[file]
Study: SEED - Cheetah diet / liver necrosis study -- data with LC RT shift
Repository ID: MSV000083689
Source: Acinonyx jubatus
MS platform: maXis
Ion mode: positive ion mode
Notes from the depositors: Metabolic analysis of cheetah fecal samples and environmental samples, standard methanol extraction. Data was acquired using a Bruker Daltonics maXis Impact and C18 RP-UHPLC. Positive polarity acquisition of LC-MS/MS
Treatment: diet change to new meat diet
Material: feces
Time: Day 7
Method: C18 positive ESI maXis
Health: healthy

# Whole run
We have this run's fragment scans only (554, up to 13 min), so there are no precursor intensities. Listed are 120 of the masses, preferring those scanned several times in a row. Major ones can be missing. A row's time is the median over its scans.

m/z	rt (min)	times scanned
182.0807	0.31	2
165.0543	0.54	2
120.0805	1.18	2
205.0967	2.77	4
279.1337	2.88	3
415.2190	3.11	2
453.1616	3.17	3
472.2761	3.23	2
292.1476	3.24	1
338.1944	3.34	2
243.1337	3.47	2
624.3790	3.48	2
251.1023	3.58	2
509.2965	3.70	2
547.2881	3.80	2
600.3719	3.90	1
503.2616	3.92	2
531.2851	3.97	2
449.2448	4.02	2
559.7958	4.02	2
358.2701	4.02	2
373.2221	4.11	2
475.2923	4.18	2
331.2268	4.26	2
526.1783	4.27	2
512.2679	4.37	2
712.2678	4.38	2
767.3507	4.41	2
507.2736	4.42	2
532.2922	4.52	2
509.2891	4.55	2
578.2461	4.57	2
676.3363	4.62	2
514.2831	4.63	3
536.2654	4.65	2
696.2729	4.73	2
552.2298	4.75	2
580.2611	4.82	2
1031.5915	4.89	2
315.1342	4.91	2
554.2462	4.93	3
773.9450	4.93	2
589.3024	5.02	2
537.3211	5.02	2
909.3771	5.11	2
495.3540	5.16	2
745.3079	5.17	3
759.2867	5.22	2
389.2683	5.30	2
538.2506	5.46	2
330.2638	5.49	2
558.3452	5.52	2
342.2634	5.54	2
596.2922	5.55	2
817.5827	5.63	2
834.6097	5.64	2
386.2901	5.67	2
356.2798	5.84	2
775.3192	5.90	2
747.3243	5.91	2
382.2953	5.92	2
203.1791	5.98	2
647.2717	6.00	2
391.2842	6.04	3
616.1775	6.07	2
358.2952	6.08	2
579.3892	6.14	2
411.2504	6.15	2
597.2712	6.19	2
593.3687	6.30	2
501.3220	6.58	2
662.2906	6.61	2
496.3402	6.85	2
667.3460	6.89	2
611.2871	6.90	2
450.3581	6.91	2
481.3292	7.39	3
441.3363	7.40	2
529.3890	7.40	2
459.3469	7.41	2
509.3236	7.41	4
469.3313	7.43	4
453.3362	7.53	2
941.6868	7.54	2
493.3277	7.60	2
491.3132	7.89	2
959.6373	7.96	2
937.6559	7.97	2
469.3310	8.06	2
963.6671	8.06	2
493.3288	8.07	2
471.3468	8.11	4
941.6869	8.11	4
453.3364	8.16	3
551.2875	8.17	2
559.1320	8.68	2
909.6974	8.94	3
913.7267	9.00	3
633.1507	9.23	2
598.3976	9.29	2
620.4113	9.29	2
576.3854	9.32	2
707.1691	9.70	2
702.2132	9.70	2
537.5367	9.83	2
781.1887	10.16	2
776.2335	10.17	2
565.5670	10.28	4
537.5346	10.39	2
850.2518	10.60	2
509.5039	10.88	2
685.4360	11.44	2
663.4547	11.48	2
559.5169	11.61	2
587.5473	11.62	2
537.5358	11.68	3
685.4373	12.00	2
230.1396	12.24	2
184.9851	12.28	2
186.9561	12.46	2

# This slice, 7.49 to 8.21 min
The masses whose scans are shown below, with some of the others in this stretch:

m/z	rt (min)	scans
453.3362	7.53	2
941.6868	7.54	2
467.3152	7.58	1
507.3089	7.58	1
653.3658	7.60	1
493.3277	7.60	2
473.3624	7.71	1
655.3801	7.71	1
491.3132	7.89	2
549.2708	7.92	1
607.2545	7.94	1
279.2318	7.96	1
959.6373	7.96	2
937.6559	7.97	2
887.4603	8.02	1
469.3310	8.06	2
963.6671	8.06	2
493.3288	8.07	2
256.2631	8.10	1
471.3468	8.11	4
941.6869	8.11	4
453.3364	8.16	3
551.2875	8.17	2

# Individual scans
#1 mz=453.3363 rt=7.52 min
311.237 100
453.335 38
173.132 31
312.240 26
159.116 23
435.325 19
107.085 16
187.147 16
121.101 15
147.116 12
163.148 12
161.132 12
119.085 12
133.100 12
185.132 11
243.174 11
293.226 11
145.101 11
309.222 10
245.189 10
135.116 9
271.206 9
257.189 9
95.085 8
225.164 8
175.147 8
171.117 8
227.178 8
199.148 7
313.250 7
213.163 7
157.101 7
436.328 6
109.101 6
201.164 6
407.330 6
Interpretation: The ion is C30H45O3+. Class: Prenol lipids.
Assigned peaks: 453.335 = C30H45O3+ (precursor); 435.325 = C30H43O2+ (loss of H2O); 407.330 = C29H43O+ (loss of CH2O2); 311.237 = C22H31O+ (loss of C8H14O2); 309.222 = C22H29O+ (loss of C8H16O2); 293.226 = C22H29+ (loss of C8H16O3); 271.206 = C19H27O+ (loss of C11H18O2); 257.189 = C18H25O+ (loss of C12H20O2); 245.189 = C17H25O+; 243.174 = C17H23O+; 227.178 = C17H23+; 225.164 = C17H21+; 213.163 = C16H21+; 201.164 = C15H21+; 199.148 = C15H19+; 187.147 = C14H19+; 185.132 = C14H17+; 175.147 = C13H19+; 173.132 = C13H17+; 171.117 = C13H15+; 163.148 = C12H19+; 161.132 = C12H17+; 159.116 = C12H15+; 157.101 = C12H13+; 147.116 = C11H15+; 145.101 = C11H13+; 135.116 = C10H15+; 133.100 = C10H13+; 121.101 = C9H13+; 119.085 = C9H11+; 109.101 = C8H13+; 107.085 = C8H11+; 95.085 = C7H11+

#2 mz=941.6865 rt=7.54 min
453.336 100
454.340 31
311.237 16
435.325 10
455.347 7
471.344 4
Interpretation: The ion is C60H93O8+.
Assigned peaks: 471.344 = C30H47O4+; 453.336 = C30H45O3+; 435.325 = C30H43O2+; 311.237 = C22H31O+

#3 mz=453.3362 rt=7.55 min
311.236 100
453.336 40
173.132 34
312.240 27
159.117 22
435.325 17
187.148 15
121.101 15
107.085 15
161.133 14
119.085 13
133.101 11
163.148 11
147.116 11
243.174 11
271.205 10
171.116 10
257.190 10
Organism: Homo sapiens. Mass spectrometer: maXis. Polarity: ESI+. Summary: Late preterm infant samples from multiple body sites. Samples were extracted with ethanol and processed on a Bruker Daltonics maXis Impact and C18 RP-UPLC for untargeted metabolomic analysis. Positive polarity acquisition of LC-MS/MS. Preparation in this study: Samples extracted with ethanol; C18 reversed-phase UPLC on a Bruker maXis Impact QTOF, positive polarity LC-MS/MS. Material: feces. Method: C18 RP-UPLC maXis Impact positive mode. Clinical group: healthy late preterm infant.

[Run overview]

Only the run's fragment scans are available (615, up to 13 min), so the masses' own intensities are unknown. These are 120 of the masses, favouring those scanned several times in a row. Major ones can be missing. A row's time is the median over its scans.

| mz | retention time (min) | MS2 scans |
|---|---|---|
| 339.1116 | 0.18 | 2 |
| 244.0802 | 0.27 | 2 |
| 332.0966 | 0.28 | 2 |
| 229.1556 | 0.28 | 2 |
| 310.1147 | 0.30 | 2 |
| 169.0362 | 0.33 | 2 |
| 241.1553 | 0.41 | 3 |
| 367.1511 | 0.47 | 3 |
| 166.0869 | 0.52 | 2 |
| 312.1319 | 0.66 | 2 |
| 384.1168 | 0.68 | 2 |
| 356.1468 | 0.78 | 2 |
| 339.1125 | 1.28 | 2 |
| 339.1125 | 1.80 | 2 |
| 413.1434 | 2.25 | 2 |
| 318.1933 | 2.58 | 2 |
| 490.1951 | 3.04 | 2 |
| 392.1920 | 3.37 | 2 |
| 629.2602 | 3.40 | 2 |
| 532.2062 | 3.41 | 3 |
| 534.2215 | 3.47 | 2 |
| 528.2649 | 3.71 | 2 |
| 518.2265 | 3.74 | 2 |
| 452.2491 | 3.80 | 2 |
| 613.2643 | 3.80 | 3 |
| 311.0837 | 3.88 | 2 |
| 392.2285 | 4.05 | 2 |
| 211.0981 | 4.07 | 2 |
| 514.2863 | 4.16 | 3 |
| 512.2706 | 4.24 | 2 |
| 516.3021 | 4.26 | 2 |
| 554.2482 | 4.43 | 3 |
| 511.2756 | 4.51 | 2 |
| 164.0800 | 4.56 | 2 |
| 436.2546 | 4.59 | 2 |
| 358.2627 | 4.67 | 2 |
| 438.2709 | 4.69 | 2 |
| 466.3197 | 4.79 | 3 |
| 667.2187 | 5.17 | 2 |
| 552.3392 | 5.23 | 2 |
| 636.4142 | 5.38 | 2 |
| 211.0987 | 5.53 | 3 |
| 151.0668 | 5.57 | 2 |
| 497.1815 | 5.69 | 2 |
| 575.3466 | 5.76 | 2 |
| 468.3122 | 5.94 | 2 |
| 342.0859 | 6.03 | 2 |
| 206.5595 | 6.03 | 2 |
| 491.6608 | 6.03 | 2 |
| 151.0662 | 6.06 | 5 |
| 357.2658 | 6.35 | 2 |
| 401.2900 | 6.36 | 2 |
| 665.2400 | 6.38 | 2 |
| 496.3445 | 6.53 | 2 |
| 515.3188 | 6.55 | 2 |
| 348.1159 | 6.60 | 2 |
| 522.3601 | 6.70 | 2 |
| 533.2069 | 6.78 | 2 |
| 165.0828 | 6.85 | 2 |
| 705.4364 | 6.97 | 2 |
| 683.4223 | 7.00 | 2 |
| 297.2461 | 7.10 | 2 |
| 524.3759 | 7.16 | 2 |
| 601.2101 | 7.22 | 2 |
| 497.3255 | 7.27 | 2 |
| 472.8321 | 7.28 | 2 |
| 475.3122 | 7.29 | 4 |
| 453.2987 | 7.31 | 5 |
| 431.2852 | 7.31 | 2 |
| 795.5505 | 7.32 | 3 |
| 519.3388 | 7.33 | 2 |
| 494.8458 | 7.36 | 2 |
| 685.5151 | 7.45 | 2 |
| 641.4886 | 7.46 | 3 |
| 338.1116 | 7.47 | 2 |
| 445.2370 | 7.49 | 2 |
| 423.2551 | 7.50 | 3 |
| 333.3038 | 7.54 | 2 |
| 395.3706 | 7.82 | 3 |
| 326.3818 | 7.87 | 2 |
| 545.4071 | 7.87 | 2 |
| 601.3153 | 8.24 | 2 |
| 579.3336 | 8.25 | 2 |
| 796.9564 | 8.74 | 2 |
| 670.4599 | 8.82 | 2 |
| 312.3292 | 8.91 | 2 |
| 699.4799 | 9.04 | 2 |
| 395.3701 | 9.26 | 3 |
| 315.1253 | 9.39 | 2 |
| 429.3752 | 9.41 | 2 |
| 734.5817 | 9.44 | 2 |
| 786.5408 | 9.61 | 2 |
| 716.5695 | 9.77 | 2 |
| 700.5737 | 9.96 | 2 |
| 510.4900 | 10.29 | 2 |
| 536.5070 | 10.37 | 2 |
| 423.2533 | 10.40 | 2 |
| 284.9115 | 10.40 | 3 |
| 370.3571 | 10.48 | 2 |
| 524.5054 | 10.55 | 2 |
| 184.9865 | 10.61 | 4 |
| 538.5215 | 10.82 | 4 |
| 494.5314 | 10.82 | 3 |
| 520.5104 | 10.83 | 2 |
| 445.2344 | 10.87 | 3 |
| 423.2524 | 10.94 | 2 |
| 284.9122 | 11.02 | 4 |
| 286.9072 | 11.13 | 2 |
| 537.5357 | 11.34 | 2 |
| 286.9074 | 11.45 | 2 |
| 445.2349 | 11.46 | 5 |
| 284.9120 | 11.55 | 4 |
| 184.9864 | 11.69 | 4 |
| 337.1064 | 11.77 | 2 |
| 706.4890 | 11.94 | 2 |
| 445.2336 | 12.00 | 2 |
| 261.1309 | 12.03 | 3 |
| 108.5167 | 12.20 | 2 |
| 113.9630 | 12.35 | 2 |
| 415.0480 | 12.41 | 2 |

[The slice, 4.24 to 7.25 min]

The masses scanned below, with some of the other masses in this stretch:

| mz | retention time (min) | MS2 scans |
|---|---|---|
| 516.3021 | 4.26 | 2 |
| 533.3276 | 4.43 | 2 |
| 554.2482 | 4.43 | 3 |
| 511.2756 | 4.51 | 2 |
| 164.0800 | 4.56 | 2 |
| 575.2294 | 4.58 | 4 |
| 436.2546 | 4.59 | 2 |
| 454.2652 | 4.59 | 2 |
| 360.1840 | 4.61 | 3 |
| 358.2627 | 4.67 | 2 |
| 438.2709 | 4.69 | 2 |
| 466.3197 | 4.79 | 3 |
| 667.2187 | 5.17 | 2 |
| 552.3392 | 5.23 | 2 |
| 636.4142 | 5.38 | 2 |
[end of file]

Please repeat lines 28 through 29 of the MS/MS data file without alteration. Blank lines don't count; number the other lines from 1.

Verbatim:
509.2965	3.70	2
547.2881	3.80	2